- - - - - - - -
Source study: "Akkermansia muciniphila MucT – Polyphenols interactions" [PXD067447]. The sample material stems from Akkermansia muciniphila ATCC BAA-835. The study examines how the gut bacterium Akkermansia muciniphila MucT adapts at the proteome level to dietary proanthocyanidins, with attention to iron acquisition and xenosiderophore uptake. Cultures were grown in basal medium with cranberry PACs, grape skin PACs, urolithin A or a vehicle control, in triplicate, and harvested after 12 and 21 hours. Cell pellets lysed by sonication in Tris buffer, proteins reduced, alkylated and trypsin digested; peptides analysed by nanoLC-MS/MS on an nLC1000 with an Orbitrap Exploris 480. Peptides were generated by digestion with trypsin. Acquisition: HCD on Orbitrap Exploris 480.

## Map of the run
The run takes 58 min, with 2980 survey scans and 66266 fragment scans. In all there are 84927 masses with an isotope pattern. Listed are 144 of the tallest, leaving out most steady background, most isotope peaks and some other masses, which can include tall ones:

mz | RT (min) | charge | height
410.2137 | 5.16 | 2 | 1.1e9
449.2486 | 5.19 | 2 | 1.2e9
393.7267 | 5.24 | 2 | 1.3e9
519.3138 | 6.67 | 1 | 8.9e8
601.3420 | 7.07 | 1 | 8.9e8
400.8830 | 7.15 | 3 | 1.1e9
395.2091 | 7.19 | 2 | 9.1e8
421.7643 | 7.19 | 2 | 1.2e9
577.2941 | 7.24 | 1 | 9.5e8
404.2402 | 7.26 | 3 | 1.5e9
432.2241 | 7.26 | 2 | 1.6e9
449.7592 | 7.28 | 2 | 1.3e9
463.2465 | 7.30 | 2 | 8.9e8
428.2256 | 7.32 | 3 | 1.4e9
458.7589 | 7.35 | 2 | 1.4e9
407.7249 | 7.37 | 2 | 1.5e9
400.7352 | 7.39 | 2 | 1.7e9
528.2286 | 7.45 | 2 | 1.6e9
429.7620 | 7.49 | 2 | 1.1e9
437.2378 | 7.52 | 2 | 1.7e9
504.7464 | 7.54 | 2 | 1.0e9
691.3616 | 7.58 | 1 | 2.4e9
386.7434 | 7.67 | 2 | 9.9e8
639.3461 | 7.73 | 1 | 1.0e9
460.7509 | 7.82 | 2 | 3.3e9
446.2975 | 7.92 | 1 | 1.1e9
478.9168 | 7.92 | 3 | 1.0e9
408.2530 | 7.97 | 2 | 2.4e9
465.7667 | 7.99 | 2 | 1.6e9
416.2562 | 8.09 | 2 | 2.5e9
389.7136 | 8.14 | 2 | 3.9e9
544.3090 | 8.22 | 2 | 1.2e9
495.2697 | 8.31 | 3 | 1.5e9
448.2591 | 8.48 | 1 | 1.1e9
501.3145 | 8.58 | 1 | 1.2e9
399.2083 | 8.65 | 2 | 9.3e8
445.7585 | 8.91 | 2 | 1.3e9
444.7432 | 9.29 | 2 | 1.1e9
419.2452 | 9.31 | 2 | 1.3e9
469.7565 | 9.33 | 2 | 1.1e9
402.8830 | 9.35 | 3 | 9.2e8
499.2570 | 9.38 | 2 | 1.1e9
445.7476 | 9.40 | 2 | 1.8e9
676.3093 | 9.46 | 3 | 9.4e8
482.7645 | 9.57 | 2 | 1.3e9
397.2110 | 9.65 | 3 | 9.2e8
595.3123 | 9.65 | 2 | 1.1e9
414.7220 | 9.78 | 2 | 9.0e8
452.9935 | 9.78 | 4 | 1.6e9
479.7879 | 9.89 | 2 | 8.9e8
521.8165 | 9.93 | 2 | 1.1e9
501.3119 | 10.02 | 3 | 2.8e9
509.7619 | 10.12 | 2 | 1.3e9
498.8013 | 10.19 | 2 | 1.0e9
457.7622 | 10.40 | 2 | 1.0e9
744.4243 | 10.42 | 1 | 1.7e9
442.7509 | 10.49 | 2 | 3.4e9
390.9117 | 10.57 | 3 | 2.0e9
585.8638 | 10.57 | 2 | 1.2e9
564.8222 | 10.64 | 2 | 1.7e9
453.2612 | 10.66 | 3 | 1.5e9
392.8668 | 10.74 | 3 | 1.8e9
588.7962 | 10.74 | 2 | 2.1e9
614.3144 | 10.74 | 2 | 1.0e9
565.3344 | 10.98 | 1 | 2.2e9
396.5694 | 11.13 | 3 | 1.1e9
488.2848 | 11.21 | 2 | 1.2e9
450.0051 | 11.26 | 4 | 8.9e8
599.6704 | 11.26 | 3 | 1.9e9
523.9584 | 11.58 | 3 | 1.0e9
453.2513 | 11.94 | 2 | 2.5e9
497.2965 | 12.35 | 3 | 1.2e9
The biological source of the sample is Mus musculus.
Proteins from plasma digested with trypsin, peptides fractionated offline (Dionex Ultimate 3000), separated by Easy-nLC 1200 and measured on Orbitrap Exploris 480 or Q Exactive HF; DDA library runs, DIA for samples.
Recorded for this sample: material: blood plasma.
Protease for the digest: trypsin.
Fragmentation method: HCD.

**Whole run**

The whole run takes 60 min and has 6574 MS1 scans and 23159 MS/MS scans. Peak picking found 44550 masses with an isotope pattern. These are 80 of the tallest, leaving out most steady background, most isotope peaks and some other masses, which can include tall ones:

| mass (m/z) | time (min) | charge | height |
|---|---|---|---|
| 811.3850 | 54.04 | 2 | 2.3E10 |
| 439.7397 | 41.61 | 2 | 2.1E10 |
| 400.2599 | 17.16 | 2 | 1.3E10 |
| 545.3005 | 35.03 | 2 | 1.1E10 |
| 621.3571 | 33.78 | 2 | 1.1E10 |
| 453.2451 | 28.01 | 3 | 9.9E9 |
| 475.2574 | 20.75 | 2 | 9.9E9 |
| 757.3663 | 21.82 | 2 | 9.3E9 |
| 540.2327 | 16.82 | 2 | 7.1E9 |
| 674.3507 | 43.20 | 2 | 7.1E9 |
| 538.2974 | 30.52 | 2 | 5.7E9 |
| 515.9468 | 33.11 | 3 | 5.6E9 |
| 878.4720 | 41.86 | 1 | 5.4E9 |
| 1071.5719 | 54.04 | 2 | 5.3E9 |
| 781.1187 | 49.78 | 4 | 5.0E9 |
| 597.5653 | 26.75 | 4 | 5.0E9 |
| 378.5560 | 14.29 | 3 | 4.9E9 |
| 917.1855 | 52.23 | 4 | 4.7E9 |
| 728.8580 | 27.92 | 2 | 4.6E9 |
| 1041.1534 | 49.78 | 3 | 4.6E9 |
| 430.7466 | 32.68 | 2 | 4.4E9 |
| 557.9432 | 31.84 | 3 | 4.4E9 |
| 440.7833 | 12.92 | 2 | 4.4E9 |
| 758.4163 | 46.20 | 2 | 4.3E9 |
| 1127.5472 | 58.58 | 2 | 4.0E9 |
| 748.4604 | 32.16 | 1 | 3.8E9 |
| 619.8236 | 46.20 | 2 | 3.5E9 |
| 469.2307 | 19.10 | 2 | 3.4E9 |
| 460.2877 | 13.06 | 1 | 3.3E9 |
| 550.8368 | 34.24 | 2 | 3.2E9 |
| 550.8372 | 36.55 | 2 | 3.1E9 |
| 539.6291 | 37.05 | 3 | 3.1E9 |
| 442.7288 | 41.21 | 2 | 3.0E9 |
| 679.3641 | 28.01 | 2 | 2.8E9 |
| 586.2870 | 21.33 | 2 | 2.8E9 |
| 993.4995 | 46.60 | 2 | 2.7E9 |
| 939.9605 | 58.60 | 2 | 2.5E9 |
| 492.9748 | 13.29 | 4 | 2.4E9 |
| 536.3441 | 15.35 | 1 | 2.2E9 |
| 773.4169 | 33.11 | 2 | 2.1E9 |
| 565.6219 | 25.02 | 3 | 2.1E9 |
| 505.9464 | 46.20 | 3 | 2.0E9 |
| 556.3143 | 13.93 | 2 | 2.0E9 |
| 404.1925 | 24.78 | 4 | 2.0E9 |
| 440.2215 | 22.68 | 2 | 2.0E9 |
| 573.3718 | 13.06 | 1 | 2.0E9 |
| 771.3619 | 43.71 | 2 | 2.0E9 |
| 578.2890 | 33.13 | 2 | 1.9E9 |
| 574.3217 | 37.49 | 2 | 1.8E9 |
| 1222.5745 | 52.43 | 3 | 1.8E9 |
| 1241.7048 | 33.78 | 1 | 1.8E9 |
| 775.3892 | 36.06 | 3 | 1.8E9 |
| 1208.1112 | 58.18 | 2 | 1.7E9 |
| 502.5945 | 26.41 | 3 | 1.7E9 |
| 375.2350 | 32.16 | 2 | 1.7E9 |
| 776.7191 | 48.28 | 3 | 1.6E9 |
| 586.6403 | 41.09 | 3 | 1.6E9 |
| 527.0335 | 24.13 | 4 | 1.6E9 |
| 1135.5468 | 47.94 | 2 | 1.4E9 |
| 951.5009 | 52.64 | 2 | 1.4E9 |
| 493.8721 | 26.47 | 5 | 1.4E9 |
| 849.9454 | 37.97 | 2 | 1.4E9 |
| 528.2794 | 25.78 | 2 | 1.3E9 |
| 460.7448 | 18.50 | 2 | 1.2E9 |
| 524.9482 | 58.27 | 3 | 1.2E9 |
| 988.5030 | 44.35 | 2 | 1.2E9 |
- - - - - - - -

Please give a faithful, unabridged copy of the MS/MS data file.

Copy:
Source study: "Akkermansia muciniphila MucT – Polyphenols interactions" [PXD067447]. The sample material stems from Akkermansia muciniphila ATCC BAA-835. The study examines how the gut bacterium Akkermansia muciniphila MucT adapts at the proteome level to dietary proanthocyanidins, with attention to iron acquisition and xenosiderophore uptake. Cultures were grown in basal medium with cranberry PACs, grape skin PACs, urolithin A or a vehicle control, in triplicate, and harvested after 12 and 21 hours. Cell pellets lysed by sonication in Tris buffer, proteins reduced, alkylated and trypsin digested; peptides analysed by nanoLC-MS/MS on an nLC1000 with an Orbitrap Exploris 480. Peptides were generated by digestion with trypsin. Acquisition: HCD on Orbitrap Exploris 480.

## Map of the run
The run takes 58 min, with 2980 survey scans and 66266 fragment scans. In all there are 84927 masses with an isotope pattern. Listed are 144 of the tallest, leaving out most steady background, most isotope peaks and some other masses, which can include tall ones:

mz | RT (min) | charge | height
410.2137 | 5.16 | 2 | 1.1e9
449.2486 | 5.19 | 2 | 1.2e9
393.7267 | 5.24 | 2 | 1.3e9
519.3138 | 6.67 | 1 | 8.9e8
601.3420 | 7.07 | 1 | 8.9e8
400.8830 | 7.15 | 3 | 1.1e9
395.2091 | 7.19 | 2 | 9.1e8
421.7643 | 7.19 | 2 | 1.2e9
577.2941 | 7.24 | 1 | 9.5e8
404.2402 | 7.26 | 3 | 1.5e9
432.2241 | 7.26 | 2 | 1.6e9
449.7592 | 7.28 | 2 | 1.3e9
463.2465 | 7.30 | 2 | 8.9e8
428.2256 | 7.32 | 3 | 1.4e9
458.7589 | 7.35 | 2 | 1.4e9
407.7249 | 7.37 | 2 | 1.5e9
400.7352 | 7.39 | 2 | 1.7e9
528.2286 | 7.45 | 2 | 1.6e9
429.7620 | 7.49 | 2 | 1.1e9
437.2378 | 7.52 | 2 | 1.7e9
504.7464 | 7.54 | 2 | 1.0e9
691.3616 | 7.58 | 1 | 2.4e9
386.7434 | 7.67 | 2 | 9.9e8
639.3461 | 7.73 | 1 | 1.0e9
460.7509 | 7.82 | 2 | 3.3e9
446.2975 | 7.92 | 1 | 1.1e9
478.9168 | 7.92 | 3 | 1.0e9
408.2530 | 7.97 | 2 | 2.4e9
465.7667 | 7.99 | 2 | 1.6e9
416.2562 | 8.09 | 2 | 2.5e9
389.7136 | 8.14 | 2 | 3.9e9
544.3090 | 8.22 | 2 | 1.2e9
495.2697 | 8.31 | 3 | 1.5e9
448.2591 | 8.48 | 1 | 1.1e9
501.3145 | 8.58 | 1 | 1.2e9
399.2083 | 8.65 | 2 | 9.3e8
445.7585 | 8.91 | 2 | 1.3e9
444.7432 | 9.29 | 2 | 1.1e9
419.2452 | 9.31 | 2 | 1.3e9
469.7565 | 9.33 | 2 | 1.1e9
402.8830 | 9.35 | 3 | 9.2e8
499.2570 | 9.38 | 2 | 1.1e9
445.7476 | 9.40 | 2 | 1.8e9
676.3093 | 9.46 | 3 | 9.4e8
482.7645 | 9.57 | 2 | 1.3e9
397.2110 | 9.65 | 3 | 9.2e8
595.3123 | 9.65 | 2 | 1.1e9
414.7220 | 9.78 | 2 | 9.0e8
452.9935 | 9.78 | 4 | 1.6e9
479.7879 | 9.89 | 2 | 8.9e8
521.8165 | 9.93 | 2 | 1.1e9
501.3119 | 10.02 | 3 | 2.8e9
509.7619 | 10.12 | 2 | 1.3e9
498.8013 | 10.19 | 2 | 1.0e9
457.7622 | 10.40 | 2 | 1.0e9
744.4243 | 10.42 | 1 | 1.7e9
442.7509 | 10.49 | 2 | 3.4e9
390.9117 | 10.57 | 3 | 2.0e9
585.8638 | 10.57 | 2 | 1.2e9
564.8222 | 10.64 | 2 | 1.7e9
453.2612 | 10.66 | 3 | 1.5e9
392.8668 | 10.74 | 3 | 1.8e9
588.7962 | 10.74 | 2 | 2.1e9
614.3144 | 10.74 | 2 | 1.0e9
565.3344 | 10.98 | 1 | 2.2e9
396.5694 | 11.13 | 3 | 1.1e9
488.2848 | 11.21 | 2 | 1.2e9
450.0051 | 11.26 | 4 | 8.9e8
599.6704 | 11.26 | 3 | 1.9e9
523.9584 | 11.58 | 3 | 1.0e9
453.2513 | 11.94 | 2 | 2.5e9
497.2965 | 12.35 | 3 | 1.2e9
The biological source of the sample is Mus musculus.
Proteins from plasma digested with trypsin, peptides fractionated offline (Dionex Ultimate 3000), separated by Easy-nLC 1200 and measured on Orbitrap Exploris 480 or Q Exactive HF; DDA library runs, DIA for samples.
Recorded for this sample: material: blood plasma.
Protease for the digest: trypsin.
Fragmentation method: HCD.

**Whole run**

The whole run takes 60 min and has 6574 MS1 scans and 23159 MS/MS scans. Peak picking found 44550 masses with an isotope pattern. These are 80 of the tallest, leaving out most steady background, most isotope peaks and some other masses, which can include tall ones:

| mass (m/z) | time (min) | charge | height |
|---|---|---|---|
| 811.3850 | 54.04 | 2 | 2.3E10 |
| 439.7397 | 41.61 | 2 | 2.1E10 |
| 400.2599 | 17.16 | 2 | 1.3E10 |
| 545.3005 | 35.03 | 2 | 1.1E10 |
| 621.3571 | 33.78 | 2 | 1.1E10 |
| 453.2451 | 28.01 | 3 | 9.9E9 |
| 475.2574 | 20.75 | 2 | 9.9E9 |
| 757.3663 | 21.82 | 2 | 9.3E9 |
| 540.2327 | 16.82 | 2 | 7.1E9 |
| 674.3507 | 43.20 | 2 | 7.1E9 |
| 538.2974 | 30.52 | 2 | 5.7E9 |
| 515.9468 | 33.11 | 3 | 5.6E9 |
| 878.4720 | 41.86 | 1 | 5.4E9 |
| 1071.5719 | 54.04 | 2 | 5.3E9 |
| 781.1187 | 49.78 | 4 | 5.0E9 |
| 597.5653 | 26.75 | 4 | 5.0E9 |
| 378.5560 | 14.29 | 3 | 4.9E9 |
| 917.1855 | 52.23 | 4 | 4.7E9 |
| 728.8580 | 27.92 | 2 | 4.6E9 |
| 1041.1534 | 49.78 | 3 | 4.6E9 |
| 430.7466 | 32.68 | 2 | 4.4E9 |
| 557.9432 | 31.84 | 3 | 4.4E9 |
| 440.7833 | 12.92 | 2 | 4.4E9 |
| 758.4163 | 46.20 | 2 | 4.3E9 |
| 1127.5472 | 58.58 | 2 | 4.0E9 |
| 748.4604 | 32.16 | 1 | 3.8E9 |
| 619.8236 | 46.20 | 2 | 3.5E9 |
| 469.2307 | 19.10 | 2 | 3.4E9 |
| 460.2877 | 13.06 | 1 | 3.3E9 |
| 550.8368 | 34.24 | 2 | 3.2E9 |
| 550.8372 | 36.55 | 2 | 3.1E9 |
| 539.6291 | 37.05 | 3 | 3.1E9 |
| 442.7288 | 41.21 | 2 | 3.0E9 |
| 679.3641 | 28.01 | 2 | 2.8E9 |
| 586.2870 | 21.33 | 2 | 2.8E9 |
| 993.4995 | 46.60 | 2 | 2.7E9 |
| 939.9605 | 58.60 | 2 | 2.5E9 |
| 492.9748 | 13.29 | 4 | 2.4E9 |
| 536.3441 | 15.35 | 1 | 2.2E9 |
| 773.4169 | 33.11 | 2 | 2.1E9 |
| 565.6219 | 25.02 | 3 | 2.1E9 |
| 505.9464 | 46.20 | 3 | 2.0E9 |
| 556.3143 | 13.93 | 2 | 2.0E9 |
| 404.1925 | 24.78 | 4 | 2.0E9 |
| 440.2215 | 22.68 | 2 | 2.0E9 |
| 573.3718 | 13.06 | 1 | 2.0E9 |
| 771.3619 | 43.71 | 2 | 2.0E9 |
| 578.2890 | 33.13 | 2 | 1.9E9 |
| 574.3217 | 37.49 | 2 | 1.8E9 |
| 1222.5745 | 52.43 | 3 | 1.8E9 |
| 1241.7048 | 33.78 | 1 | 1.8E9 |
| 775.3892 | 36.06 | 3 | 1.8E9 |
| 1208.1112 | 58.18 | 2 | 1.7E9 |
| 502.5945 | 26.41 | 3 | 1.7E9 |
| 375.2350 | 32.16 | 2 | 1.7E9 |
| 776.7191 | 48.28 | 3 | 1.6E9 |
| 586.6403 | 41.09 | 3 | 1.6E9 |
| 527.0335 | 24.13 | 4 | 1.6E9 |
| 1135.5468 | 47.94 | 2 | 1.4E9 |
| 951.5009 | 52.64 | 2 | 1.4E9 |
| 493.8721 | 26.47 | 5 | 1.4E9 |
| 849.9454 | 37.97 | 2 | 1.4E9 |
| 528.2794 | 25.78 | 2 | 1.3E9 |
| 460.7448 | 18.50 | 2 | 1.2E9 |
| 524.9482 | 58.27 | 3 | 1.2E9 |
| 988.5030 | 44.35 | 2 | 1.2E9 |